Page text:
I first began checking out Quakerism about ten years ago, after a decades‐long avoidance of organized religion. I was raised in an especially harsh strain of Catholicism. My understanding of the Abrahamic and mainstream religions was that they required the same unquestioning demand of followers and the same calls for women’s subordination. After an upbringing of hearing “Nice women don’t go to college” and “You aren’t meant to understand this; we’re telling you to believe it, so believe it,” I’d developed an aversion to organized religion. Once I broke free of the blind following—and instilled fear—of my family elders, it seemed to me that we are all endowed by a Spirit with brains that are meant for thinking for ourselves—women as well as men. And I was no longer convinced of the existence of a Spirit.
I’m sure I needed those years as a free‐range, spiritual‐but‐not‐religious being before I could develop an openness to organized religions. If I was going to join a religion, it was going to have to honor my right and responsibility to be true to myself and to think for myself. And after my upbringing of elders reprimanding me for my “boldness” and “impudence,” I needed remedial coaching in how to be bold and impudent. During those nonreligious years, I grew the skills of questioning I needed to follow a religion with inner strength.
Quakerism called to me once I’d reached a place of self‐confidence. I admire Quakerism for the testimonies, the history of activism for women’s rights and the abolition of slavery, and the respect for Friends’ rights to question and to think independently. Learning about these beliefs felt like I’d emerged from one of Plato’s caves to feel the warmth of the sun on my face for the first time. I became an attender at Central Philadelphia (Pa.) Meeting, feeling ready to dwell in a house of worship for the first time in years. Silent worship is suited to my psyche. I heard Friends stand and minister, free to do so. I savored feeling free to be still and silent and to wait for Spirit or inspiration to come to me, and I felt free to call it “inspiration” or any other name that fit for me.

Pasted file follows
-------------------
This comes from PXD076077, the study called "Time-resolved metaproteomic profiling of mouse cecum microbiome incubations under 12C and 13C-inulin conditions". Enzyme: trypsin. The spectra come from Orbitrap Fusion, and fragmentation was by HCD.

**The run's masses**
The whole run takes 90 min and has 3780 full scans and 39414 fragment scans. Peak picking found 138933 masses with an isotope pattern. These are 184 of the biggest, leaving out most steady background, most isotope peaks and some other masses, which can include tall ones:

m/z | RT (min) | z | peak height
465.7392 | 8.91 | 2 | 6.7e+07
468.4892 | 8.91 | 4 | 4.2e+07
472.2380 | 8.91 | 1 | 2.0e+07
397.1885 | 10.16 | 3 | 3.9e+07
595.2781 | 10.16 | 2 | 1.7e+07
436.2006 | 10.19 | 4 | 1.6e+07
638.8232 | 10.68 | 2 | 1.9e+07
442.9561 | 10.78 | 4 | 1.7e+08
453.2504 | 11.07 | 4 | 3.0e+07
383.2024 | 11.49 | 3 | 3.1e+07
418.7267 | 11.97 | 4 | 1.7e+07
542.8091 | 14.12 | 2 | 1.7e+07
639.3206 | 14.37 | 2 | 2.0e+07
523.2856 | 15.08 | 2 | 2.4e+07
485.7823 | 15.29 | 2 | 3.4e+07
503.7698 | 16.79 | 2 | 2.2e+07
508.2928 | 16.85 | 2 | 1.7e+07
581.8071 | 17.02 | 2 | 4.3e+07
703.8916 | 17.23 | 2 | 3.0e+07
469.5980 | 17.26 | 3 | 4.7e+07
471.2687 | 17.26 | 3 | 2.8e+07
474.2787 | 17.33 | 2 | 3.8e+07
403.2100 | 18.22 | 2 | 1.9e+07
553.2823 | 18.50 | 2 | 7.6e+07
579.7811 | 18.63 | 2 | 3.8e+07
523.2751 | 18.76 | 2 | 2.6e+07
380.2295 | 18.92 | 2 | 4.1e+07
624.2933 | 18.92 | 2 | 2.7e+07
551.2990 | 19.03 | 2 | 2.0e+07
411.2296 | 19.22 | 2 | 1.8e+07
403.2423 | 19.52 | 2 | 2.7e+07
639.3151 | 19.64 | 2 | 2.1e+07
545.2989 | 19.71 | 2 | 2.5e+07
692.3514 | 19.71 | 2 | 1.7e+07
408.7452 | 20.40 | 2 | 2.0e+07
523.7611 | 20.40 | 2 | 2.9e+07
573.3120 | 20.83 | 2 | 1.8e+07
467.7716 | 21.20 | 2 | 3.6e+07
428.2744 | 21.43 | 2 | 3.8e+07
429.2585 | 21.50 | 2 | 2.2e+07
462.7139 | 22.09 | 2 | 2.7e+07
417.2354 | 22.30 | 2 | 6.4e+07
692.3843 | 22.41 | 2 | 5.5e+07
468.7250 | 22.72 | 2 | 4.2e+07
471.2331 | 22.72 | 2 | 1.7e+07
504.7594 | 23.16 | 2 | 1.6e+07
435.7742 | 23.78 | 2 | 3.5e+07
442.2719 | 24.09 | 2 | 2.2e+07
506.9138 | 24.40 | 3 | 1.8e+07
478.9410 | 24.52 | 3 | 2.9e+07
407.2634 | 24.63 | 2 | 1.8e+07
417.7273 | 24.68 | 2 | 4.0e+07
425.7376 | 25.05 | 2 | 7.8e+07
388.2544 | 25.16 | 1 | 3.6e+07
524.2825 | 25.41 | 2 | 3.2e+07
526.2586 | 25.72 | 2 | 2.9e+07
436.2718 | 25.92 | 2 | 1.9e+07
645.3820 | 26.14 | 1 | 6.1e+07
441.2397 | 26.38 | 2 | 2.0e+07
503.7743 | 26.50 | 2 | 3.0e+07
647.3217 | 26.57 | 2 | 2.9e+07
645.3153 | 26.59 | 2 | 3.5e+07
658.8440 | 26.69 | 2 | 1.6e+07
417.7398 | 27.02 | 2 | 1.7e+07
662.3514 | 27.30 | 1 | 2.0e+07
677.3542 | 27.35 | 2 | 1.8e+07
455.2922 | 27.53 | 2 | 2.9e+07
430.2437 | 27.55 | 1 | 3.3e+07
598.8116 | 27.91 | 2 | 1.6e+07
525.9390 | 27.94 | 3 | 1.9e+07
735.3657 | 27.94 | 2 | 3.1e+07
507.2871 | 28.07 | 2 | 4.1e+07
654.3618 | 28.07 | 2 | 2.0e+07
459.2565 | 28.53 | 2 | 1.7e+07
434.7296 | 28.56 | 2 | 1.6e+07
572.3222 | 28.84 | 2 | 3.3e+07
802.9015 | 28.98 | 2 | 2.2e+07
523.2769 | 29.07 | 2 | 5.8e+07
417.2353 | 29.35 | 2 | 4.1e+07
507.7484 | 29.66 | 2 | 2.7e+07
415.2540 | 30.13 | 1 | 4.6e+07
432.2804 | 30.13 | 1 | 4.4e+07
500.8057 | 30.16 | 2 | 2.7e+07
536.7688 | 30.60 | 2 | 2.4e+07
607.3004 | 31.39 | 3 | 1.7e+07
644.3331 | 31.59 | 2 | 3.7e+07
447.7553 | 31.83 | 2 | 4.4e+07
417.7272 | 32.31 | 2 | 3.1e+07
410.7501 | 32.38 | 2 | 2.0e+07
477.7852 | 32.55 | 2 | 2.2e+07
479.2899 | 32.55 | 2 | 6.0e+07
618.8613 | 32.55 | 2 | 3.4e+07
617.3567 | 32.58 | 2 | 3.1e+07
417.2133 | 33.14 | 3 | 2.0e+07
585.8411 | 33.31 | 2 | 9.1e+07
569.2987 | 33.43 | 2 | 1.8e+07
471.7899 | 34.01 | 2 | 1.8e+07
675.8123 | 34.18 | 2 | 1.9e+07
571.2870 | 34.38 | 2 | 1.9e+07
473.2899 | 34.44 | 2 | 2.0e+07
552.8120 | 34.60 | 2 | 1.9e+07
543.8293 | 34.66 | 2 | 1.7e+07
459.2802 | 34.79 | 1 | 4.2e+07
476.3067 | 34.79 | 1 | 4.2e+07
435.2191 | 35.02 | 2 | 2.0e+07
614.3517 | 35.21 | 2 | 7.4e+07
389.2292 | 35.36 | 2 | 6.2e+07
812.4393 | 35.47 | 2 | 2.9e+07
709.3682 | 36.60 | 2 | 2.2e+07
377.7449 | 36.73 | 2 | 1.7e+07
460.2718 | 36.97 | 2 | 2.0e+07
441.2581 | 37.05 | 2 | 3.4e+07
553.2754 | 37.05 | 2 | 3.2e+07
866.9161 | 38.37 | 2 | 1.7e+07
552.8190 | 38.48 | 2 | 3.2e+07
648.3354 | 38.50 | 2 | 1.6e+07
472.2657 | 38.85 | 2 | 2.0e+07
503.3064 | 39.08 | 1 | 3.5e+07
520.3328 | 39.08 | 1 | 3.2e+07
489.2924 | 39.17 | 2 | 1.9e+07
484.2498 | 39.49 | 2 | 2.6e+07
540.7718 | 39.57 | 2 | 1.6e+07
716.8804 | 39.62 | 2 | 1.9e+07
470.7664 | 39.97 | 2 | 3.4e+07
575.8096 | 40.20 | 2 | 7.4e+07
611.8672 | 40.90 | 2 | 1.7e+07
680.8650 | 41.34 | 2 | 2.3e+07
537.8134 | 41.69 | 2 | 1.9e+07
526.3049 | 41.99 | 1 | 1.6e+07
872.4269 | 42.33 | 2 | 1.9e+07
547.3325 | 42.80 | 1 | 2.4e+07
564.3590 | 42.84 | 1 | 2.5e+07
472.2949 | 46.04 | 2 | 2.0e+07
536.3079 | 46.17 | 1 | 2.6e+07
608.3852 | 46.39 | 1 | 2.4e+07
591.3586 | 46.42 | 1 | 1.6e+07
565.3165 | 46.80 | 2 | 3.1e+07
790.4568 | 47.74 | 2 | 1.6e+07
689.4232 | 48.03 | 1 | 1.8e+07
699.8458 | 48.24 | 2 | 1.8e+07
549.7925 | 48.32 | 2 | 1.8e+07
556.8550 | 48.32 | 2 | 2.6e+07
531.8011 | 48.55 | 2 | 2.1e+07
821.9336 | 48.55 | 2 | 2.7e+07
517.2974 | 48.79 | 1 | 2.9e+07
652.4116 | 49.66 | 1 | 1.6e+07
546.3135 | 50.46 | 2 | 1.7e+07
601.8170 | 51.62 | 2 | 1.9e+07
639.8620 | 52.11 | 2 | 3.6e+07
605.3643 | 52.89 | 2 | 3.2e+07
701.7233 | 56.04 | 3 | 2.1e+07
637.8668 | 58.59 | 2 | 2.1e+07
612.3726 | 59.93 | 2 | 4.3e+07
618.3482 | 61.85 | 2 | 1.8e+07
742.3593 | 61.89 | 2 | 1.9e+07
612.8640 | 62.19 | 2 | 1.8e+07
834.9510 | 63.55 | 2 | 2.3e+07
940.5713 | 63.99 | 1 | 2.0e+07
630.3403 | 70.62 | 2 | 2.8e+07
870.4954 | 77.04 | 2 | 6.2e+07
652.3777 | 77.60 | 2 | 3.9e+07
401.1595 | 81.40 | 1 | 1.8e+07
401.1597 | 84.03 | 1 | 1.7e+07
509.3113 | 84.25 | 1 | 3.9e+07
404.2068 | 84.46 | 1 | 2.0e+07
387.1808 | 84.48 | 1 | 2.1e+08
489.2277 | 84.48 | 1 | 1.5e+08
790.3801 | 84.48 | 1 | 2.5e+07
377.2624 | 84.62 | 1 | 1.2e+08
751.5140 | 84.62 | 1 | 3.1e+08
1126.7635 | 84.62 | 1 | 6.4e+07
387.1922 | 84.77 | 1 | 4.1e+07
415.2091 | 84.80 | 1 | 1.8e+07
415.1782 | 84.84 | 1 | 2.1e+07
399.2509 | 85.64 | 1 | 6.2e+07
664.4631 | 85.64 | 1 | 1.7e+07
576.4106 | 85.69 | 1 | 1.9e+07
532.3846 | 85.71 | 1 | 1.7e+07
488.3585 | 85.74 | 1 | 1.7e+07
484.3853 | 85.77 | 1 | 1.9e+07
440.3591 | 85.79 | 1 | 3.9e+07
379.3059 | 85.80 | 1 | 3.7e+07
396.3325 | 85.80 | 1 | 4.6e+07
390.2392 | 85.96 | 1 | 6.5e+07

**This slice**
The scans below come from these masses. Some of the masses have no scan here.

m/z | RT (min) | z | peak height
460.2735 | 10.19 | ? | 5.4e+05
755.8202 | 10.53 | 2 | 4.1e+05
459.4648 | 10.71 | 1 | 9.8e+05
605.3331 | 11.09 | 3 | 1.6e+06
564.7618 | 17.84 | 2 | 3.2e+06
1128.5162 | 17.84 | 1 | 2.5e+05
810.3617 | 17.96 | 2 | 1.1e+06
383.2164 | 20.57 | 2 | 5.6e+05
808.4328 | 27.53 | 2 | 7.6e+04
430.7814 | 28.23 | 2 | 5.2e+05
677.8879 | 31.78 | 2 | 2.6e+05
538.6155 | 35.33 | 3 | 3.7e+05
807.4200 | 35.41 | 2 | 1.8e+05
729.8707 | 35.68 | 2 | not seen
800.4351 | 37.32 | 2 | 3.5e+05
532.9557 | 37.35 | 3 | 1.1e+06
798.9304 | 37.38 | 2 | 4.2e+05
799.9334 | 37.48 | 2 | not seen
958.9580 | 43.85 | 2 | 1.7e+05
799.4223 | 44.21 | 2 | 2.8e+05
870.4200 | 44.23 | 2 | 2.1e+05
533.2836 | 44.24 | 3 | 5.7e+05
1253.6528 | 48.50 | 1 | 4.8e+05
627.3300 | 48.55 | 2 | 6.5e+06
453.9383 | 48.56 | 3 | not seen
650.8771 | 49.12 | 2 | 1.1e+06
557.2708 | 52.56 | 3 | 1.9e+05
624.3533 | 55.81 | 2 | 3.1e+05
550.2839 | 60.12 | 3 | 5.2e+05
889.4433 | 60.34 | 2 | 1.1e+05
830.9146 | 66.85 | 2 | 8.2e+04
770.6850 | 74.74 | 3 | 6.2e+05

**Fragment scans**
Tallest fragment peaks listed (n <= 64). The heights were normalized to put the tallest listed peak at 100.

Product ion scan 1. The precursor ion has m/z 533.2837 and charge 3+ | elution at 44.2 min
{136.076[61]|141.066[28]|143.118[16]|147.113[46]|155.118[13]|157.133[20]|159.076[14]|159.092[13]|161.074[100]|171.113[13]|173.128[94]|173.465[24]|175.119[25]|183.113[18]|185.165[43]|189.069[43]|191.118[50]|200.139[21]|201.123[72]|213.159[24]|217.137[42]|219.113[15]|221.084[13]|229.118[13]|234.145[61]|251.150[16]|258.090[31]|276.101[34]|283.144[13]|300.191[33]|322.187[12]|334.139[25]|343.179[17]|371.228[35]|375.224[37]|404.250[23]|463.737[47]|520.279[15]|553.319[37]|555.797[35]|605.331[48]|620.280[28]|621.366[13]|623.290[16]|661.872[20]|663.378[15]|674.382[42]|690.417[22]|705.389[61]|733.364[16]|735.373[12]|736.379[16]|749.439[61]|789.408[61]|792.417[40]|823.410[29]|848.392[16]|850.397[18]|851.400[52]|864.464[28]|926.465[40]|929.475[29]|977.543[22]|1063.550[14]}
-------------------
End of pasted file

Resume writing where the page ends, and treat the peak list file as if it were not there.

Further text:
I’m ready for an association with Quakerism, but I still balk at membership. The hang‐up is in me, not in Quakerism and not with Friends. I’m still unsure about my “faith.” I’m not 100 percent convinced that every conflict on earth—for instance, those arising from terrorist organizations like ISIL and Boko Haram—can be overcome only with negotiation. I don’t feel led to study the Bible. I do become contemplative and still in meeting, but I’ve never felt the presence of a Divine.
If I’m to feel ready to become a Friend, I have an obligation to bring to Quakerism the right inner spirit. True, Friends don’t follow a dogma, and that’s a big selling point of Quakerism for me. But Friends must stand for beliefs. I haven’t yet shed my associations of the Bible with repression. The same legacy that drew me to Quakerism also holds me back from becoming a Friend. This is a task and a journey I’m still undertaking.